These patients generate antibodies that were as much as 1,000% more effective than compared to those generated two weeks after the second Pfizer COVID-19 vaccine, according to a Journal of the American Medical Association article published this week.
"We have not examined the omicron variant specifically, but based on the results of this study we would anticipate that breakthrough infections from the omicron variant will generate a similarly strong immune response among vaccinated people," senior author Dr. Fikadu Tafesse noted in a press release.
Researchers collected blood samples from participants who were fully vaccinated with the Pfizer COVID-19 vaccine, then compared a 26-person control group without any breakthrough infections with 26 participants who were diagnosed with mild cases of COVID-19 after being vaccinated.
Of those with breakthrough infections, 10 participants had the delta variant, nine had non-delta variants, and seven had unknown variants, but because the study was done between January and August of this year, the omicron variant was not included.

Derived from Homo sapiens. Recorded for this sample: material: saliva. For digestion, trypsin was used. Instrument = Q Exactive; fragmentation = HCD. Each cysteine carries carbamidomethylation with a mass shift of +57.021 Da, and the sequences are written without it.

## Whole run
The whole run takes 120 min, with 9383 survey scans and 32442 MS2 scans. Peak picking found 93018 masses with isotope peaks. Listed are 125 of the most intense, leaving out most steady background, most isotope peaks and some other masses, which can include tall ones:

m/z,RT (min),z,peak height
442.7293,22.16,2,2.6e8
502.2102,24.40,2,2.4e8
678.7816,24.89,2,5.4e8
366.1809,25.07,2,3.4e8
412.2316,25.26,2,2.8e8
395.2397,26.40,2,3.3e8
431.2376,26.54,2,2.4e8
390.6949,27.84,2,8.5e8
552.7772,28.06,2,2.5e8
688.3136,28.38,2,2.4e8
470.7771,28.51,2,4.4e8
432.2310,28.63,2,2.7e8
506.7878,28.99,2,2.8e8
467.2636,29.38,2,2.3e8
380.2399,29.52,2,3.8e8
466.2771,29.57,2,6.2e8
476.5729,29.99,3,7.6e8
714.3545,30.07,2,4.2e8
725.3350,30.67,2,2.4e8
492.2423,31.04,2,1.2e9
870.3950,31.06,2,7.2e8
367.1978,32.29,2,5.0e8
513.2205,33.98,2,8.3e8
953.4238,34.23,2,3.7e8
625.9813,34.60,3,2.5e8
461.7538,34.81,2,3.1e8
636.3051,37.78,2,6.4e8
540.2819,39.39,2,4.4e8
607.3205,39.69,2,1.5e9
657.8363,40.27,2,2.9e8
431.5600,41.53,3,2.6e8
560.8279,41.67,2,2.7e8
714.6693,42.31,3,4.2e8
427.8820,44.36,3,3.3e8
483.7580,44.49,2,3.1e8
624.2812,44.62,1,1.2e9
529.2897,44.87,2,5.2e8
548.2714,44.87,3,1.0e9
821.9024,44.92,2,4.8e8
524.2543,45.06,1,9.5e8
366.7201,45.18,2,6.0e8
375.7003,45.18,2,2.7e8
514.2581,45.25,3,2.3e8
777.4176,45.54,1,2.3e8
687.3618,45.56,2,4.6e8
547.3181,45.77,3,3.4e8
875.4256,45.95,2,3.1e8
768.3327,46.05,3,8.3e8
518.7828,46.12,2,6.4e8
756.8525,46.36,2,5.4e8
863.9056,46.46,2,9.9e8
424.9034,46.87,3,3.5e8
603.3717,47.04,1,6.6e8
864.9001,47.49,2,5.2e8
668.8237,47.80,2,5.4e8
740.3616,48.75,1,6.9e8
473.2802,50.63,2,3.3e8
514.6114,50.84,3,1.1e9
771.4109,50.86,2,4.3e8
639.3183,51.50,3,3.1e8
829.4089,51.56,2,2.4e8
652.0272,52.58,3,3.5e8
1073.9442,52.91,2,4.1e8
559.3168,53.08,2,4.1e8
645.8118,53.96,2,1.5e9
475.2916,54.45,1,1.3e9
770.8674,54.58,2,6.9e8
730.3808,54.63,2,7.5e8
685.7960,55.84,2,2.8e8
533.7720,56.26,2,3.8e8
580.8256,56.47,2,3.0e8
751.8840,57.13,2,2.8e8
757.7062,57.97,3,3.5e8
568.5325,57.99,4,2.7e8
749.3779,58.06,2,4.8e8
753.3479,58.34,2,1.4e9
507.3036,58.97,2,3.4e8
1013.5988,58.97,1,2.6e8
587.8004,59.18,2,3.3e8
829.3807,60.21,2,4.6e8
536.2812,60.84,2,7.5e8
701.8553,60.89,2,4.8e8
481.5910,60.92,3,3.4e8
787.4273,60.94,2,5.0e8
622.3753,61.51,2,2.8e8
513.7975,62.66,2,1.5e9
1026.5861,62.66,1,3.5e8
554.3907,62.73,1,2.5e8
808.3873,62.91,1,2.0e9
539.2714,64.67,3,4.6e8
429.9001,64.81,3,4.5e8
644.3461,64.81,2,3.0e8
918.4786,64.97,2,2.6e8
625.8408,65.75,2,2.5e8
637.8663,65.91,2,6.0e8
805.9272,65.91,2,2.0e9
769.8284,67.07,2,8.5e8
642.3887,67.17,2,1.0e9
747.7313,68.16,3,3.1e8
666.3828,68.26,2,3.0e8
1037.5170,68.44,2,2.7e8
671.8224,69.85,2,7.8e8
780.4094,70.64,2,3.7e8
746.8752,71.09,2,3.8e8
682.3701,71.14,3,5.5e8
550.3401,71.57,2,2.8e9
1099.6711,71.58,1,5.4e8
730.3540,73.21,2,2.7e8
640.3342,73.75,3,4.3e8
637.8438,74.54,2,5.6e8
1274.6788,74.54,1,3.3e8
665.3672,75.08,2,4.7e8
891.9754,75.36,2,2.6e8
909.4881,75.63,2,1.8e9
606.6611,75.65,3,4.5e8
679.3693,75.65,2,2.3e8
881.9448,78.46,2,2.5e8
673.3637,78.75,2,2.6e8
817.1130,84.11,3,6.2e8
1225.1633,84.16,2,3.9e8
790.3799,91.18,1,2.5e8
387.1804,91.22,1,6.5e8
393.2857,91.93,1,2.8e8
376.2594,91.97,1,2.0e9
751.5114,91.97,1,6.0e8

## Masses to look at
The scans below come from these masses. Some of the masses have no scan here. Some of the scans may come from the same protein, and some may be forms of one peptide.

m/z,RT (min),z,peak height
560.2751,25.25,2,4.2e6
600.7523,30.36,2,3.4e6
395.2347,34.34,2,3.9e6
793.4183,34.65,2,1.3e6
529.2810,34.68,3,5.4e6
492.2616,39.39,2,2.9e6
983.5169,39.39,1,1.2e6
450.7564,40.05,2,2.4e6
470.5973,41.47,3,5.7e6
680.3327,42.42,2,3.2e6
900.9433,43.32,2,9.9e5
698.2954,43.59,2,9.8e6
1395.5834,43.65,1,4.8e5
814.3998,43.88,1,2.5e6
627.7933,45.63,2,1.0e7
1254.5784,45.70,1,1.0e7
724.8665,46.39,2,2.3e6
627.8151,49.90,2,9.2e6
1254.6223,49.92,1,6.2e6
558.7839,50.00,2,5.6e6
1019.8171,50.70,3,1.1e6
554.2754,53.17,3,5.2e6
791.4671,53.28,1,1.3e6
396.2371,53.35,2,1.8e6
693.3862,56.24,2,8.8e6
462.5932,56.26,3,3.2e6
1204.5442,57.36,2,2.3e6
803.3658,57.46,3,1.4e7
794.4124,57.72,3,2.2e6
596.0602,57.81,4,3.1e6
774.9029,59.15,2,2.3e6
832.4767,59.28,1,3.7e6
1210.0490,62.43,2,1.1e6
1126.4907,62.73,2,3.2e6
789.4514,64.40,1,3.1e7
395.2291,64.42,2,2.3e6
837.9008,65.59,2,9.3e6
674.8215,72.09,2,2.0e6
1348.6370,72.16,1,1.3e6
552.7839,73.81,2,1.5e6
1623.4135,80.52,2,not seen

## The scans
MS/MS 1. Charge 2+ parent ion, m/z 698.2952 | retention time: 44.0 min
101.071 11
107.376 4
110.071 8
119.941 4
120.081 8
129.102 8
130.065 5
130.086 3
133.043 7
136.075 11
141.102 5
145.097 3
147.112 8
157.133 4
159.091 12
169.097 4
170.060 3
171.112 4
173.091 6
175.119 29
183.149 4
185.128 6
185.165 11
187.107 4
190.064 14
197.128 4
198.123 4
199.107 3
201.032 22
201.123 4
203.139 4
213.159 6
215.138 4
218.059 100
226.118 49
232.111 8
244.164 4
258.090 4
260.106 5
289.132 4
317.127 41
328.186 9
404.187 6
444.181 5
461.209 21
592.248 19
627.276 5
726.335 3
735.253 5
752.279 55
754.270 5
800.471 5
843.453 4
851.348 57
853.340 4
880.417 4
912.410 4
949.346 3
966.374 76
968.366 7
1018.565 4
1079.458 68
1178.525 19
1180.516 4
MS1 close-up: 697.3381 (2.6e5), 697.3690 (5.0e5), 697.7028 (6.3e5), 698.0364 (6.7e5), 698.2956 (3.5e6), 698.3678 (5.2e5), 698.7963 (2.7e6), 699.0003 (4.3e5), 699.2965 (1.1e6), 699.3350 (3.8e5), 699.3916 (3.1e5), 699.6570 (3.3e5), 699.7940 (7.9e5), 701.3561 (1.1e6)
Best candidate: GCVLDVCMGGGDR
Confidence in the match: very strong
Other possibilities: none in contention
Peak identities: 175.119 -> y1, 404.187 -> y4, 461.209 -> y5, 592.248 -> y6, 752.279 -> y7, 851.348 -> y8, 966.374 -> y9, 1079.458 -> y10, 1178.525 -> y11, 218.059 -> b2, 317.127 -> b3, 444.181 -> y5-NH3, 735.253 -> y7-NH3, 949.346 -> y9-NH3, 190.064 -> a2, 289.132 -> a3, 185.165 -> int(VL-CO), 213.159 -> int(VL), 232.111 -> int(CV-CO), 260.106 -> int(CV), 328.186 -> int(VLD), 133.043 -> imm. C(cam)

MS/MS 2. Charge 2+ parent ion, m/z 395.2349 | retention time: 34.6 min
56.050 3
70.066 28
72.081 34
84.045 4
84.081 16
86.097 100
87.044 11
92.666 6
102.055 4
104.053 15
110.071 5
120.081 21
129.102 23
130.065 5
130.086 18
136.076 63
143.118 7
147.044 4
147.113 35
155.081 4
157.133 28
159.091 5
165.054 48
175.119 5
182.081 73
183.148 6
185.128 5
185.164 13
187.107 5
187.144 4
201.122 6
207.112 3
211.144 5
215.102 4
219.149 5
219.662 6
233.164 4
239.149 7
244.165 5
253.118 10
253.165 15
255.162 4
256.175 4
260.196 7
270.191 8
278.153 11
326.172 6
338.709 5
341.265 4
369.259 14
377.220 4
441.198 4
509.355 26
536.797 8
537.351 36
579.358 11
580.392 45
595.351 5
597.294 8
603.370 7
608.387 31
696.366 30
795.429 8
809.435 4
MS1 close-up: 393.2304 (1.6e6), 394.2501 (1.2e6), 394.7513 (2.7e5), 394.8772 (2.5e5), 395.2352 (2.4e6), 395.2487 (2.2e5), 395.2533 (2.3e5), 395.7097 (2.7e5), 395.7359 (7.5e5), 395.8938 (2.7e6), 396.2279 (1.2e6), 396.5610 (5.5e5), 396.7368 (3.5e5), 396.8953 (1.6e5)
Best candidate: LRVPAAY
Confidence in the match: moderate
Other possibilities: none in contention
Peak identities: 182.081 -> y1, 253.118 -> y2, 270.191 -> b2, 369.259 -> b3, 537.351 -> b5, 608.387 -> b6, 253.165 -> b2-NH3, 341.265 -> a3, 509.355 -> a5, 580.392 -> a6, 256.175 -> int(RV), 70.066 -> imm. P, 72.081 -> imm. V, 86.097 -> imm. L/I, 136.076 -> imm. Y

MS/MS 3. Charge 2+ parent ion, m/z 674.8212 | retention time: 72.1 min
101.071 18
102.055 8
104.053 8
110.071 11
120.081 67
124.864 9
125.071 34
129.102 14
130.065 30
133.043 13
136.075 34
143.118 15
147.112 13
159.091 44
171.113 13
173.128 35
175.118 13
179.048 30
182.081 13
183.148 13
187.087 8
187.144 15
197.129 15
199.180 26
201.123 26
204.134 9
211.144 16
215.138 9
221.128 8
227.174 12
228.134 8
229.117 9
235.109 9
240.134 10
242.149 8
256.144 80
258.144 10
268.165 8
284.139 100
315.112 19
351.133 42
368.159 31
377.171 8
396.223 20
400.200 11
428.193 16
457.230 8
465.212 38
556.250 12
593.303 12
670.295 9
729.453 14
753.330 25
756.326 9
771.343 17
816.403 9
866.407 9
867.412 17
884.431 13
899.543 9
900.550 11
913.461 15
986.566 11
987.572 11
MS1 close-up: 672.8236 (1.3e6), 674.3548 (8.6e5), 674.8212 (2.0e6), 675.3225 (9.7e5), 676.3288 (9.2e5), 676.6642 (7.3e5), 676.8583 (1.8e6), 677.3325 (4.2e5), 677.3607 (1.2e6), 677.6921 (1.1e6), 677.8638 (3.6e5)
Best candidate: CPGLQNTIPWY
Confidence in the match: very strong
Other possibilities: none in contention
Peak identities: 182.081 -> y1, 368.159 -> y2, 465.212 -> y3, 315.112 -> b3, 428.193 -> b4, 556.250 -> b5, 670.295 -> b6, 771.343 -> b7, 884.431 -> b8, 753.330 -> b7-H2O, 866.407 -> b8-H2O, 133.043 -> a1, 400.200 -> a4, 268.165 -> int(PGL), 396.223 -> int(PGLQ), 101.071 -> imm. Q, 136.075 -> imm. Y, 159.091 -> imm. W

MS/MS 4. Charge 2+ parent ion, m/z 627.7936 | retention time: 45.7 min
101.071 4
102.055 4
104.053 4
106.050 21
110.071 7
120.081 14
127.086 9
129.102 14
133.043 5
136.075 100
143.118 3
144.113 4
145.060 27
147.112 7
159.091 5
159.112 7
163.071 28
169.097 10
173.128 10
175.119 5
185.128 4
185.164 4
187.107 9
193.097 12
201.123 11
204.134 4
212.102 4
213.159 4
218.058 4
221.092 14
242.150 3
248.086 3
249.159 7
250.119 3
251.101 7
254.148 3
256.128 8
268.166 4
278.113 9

After the researchers exposed the study volunteers’ blood samples to live coronavirus, participants who had breakthrough infections not only generated more antibodies compared to the control group, but were also 1,000% more effective at neutralizing the virus than antibodies generated two weeks after the second dose of the Pfizer vaccine.
"You can’t get a better immune response than this," Tafesse said.
"These vaccines are very effective against severe disease. Our study suggests that individuals who are vaccinated and then exposed to a breakthrough infection have super immunity."
They added, however, that the limitations of the study were a small sample size and the time difference between the control group and those participants with breakthrough infections from initial vaccination to their blood samples collection, which preliminary data suggests may contribute to cross-neutralizing antibody responses due to circulating variants.
"I think this speaks to an eventual end game," said co-author Dr. Marcel Curlin.
"It doesn’t mean we’re at the end of the pandemic, but it points to where we’re likely to land: Once you’re vaccinated and then exposed to the virus, you’re probably going to be reasonably well-protected from future variants."
"Our study implies that the long-term outcome is going to be a tapering-off of the severity of the worldwide epidemic."